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The government’s decision to tax gains in debt mutual fund investments as short-term capital gains from 1 April would put them on par with bank deposits, a move that somewhat benefits deposit-starved lenders, experts said.

“Existing investment in debt mutual funds till 31 March is grandfathered. There will be no impact on existing investments, and from 1 April, investments in debt funds will not be eligible for long-term capital gains (LTCG) benefits," said Nilesh Shah, group president and managing director, Kotak AMC.

All the other benefits of debt mutual funds, like diversification and professional management, will continue, said Shah.

According to the finance bill, from 1 April, investors in debt mutual funds would no longer be able to avail of the long-term capital gains tax benefit despite remaining invested over three years. Before the amendment, such investments were taxed at 20% after indexation. Indexation refers to adjusting the cost of a fund by accommodating the inflationary price changes in the redemption cost.

Brokerage CLSA believes the changes are negative for the mutual fund industry with non-liquid debt assets under management (AUMs) of 8 trillion -- 19% of AUMs – as the relative attractiveness due to tax arbitrage goes away. Meanwhile, liquid mutual funds of 6.6 trillion will not be impacted as they are a short-term product, and there is no material change in tax attractiveness. “For asset management companies under our coverage, revenue contribution from non-liquid debt products is 11-14%. We believe this is moderate to low impact as the bulk of the revenue and profitability for AMCs accrues from equity AUMs, and non-liquid debt AUMs are neither higher growth nor higher profitability segments," it said in a report on Friday. The amendment bodes well for local banks trying to convince customers to park their funds in fixed deposits. As a result of the liquidity flush on account of the Reserve Bank of India’s (RBI) easy money policy during covid-19, banks were reluctant to hike deposit rates. Lenders finally had to change their stance once credit growth continued to outpace deposit growth, and RBI started a gradual withdrawal of liquidity to contain a runaway price rise.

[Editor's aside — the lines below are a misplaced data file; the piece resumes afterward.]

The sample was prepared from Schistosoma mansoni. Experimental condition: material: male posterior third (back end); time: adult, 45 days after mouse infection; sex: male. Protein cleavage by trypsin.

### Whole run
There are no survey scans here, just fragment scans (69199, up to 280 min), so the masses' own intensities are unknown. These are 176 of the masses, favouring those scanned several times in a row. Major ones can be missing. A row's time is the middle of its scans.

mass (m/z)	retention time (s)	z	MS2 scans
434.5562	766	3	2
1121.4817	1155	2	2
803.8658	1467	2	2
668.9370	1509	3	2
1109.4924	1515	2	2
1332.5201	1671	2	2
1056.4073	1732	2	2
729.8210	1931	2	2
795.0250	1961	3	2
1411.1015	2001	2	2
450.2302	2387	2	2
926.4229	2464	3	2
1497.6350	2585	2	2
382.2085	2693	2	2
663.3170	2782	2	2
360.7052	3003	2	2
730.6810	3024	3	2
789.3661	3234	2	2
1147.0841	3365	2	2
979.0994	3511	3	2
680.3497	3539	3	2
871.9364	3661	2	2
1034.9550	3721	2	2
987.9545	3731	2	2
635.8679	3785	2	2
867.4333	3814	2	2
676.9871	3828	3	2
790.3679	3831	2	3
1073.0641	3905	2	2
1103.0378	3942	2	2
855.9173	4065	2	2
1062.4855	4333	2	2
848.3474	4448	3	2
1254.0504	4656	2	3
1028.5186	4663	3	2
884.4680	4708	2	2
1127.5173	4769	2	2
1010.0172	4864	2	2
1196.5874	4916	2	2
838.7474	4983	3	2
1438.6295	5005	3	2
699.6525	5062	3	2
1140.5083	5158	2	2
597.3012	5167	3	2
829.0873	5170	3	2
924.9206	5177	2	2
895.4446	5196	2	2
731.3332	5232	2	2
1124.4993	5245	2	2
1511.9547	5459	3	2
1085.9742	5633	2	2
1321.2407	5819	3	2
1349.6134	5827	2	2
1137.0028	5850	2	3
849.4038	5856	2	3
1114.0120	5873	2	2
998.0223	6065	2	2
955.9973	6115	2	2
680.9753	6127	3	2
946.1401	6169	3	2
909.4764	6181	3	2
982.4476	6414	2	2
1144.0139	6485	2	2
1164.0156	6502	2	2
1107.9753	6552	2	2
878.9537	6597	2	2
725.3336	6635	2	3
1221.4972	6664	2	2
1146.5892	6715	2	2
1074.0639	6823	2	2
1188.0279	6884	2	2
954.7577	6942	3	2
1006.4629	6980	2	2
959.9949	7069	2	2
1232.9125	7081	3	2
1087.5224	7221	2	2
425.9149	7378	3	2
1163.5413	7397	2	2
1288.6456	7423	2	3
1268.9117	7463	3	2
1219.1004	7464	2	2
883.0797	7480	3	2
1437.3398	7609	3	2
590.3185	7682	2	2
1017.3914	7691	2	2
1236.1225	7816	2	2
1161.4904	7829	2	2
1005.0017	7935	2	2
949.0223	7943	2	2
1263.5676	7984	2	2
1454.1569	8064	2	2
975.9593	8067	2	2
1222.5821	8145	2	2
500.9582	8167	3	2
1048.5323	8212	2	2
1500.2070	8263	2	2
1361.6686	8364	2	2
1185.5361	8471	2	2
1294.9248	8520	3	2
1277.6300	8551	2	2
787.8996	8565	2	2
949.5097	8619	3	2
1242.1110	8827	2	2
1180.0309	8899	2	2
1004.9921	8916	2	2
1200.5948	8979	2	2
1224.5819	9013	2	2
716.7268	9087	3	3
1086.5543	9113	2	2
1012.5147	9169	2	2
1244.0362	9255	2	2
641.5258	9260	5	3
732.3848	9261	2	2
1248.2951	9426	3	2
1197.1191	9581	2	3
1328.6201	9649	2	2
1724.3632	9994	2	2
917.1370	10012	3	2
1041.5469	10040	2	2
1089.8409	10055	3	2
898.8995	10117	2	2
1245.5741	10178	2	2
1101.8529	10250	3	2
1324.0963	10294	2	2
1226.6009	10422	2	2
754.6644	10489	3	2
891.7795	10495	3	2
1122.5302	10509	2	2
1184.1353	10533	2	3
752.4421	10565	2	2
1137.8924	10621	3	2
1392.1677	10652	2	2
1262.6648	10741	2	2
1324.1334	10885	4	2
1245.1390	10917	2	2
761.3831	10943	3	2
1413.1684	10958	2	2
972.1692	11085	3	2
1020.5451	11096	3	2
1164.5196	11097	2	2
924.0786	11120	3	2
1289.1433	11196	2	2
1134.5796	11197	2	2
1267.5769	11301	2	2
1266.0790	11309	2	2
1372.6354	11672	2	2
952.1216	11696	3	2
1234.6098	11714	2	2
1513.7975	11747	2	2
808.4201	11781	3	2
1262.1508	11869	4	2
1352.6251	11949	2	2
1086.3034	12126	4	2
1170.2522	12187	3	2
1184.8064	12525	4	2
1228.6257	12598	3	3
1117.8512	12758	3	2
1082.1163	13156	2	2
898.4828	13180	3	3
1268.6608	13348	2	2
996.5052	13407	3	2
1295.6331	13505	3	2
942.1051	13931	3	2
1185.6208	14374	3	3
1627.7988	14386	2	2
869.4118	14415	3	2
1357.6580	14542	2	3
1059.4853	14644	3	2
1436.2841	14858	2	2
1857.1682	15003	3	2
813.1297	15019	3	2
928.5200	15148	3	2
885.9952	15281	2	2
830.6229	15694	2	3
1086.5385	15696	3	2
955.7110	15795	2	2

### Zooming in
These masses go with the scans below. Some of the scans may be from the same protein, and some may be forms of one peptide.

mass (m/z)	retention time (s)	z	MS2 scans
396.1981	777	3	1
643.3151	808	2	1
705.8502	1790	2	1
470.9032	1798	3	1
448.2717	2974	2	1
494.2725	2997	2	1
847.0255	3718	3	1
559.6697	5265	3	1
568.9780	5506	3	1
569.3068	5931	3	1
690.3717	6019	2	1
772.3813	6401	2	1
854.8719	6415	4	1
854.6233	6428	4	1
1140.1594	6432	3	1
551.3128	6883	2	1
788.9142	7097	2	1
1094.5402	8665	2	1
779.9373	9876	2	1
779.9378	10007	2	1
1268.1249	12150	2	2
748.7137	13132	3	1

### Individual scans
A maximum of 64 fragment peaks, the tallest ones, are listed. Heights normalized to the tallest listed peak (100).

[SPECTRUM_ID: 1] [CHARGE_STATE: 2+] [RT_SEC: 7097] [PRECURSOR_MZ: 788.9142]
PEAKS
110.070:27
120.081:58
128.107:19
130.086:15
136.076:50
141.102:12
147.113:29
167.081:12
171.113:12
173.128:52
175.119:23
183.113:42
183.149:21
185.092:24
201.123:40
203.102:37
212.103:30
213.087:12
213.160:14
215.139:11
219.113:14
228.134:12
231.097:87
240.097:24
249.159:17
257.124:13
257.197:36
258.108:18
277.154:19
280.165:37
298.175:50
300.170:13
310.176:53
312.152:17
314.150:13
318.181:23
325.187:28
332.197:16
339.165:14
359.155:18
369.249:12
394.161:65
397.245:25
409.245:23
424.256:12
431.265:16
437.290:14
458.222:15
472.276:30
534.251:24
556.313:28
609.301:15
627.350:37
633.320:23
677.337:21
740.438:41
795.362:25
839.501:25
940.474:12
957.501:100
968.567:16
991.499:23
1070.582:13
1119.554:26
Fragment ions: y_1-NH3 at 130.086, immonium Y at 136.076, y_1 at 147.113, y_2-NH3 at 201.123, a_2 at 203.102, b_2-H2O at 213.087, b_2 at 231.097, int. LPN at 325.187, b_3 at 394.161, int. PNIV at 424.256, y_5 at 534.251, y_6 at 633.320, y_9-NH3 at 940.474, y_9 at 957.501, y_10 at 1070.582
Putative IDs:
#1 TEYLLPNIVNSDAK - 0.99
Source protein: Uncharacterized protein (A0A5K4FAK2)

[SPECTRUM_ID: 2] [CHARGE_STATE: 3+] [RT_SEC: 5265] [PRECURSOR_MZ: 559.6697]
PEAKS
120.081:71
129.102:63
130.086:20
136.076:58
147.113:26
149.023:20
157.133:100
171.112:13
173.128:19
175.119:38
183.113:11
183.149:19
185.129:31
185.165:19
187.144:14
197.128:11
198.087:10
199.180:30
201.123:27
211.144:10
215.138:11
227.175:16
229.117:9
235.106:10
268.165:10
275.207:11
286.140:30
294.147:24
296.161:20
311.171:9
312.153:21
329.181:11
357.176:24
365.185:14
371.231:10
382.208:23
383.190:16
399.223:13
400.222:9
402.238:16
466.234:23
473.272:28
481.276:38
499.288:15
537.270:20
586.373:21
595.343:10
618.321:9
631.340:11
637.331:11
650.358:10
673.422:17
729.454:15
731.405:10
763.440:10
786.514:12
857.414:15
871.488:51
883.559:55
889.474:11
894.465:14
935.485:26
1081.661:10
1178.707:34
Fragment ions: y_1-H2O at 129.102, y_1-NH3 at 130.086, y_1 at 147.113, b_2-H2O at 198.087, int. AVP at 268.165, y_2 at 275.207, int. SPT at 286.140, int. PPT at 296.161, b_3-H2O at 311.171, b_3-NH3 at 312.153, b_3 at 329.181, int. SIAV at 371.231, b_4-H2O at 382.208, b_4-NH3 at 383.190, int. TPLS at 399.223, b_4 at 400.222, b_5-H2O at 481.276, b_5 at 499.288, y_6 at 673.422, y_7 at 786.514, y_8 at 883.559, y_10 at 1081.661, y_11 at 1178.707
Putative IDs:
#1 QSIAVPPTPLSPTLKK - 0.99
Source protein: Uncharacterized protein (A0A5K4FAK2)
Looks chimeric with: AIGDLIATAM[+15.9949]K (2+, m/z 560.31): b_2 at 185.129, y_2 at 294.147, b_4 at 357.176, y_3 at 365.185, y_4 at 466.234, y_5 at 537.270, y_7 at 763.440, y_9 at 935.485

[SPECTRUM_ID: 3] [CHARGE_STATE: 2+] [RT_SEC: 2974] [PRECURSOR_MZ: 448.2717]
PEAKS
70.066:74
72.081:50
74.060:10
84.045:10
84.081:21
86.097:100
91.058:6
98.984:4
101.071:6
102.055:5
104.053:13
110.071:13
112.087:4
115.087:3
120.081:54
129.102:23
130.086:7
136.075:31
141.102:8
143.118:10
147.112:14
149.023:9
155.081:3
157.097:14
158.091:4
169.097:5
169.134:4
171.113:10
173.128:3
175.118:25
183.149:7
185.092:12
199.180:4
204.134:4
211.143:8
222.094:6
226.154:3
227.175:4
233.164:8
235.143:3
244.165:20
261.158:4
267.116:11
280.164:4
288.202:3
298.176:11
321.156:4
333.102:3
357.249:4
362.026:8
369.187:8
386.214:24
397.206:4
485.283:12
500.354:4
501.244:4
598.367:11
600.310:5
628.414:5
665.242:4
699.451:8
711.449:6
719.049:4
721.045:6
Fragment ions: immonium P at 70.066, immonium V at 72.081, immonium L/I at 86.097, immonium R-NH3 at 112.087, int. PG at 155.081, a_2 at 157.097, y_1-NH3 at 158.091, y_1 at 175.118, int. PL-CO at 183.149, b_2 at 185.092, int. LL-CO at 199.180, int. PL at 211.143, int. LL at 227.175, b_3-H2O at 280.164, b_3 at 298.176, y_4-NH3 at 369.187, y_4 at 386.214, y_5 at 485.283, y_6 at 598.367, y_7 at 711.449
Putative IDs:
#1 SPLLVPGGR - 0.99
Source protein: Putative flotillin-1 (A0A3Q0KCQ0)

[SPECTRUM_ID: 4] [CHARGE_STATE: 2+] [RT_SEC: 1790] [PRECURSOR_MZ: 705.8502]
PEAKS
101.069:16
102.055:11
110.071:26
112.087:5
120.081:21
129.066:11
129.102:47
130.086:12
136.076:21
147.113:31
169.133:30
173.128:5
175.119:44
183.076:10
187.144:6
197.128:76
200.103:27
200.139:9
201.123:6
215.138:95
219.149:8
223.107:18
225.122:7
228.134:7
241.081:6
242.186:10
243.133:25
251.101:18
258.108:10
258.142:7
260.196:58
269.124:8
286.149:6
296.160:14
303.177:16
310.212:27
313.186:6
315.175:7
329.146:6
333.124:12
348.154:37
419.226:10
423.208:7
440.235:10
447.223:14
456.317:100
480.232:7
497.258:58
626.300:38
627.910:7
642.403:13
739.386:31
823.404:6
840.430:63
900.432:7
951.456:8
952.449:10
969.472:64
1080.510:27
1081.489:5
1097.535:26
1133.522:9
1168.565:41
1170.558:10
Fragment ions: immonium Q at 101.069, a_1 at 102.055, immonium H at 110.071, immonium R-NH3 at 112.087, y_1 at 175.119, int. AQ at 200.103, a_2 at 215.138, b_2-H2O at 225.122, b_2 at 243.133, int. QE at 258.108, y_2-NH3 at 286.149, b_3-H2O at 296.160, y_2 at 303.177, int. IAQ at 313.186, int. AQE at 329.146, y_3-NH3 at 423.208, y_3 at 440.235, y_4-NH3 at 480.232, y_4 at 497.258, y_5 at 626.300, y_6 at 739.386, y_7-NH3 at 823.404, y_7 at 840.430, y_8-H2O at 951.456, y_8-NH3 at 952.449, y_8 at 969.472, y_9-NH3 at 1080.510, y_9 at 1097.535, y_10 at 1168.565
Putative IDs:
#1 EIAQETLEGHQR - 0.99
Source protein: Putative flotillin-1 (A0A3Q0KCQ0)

“The latest tax proposals will remove the advantage debt MFs have over bank fixed deposits and end the tax arbitrage that existed. So, some retail investors will move money to bank FDs," Suresh Ganapathy, head of financials research at Macquarie Capital, said in a note on Friday.

The proposed changes in debt fund taxation, also applicable to gold funds, international funds, and domestic fund of funds, will have far-reaching consequences, said V.K. Vijayakumar, chief investment strategist at Geojit Financial Services. “When the short-term capital gain is imposed on debt funds, the taxation will become similar to that of bank FDs. This is a blow to the debt market." The impact from 1 April would be felt in asset allocation decisions and by investors in these schemes taking higher risks in the race for higher returns. Also, inflows to bank fixed deposits, equity mutual funds and hybrid funds with above 35% investment in equities and sovereign gold bonds will increase. Since investments up to the end of the current fiscal year (31 March) will be grandfathered, investors have a small window to invest in debt and international funds to become part of the existing schemes.

“The change in debt taxation would meaningfully impact allocation decision," said Roopali Prabhu, chief investment officer and executive director (private wealth group), JM Financial.Prabhu said that for the same expected return, investors would have to take a higher risk. “Assuming an investor targets post-tax return of 7% per annum over three years, that is currently achievable by investing 100% in a target maturity fund that invested in AAA papers. Assuming yields do not change, the investor will have to invest over 25% in equities (assuming a 13% equity return) to achieve the same target return."

ABOUT THE AUTHOR
Shayan Ghosh
Shayan Ghosh is a national writer at Mint reporting on traditional banks and shadow banks. He has over a decade of experience in financial journalism. Based in Mint’s Mumbai bureau since 2018, he tracks interest rate movements and its impact on companies and the broader economy. His interests also include the distressed debt market, especially as India’s bankruptcy law attempts recoveries of billions worth of toxic assets.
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Updated: 24 Mar 2023, 11:26 PM IST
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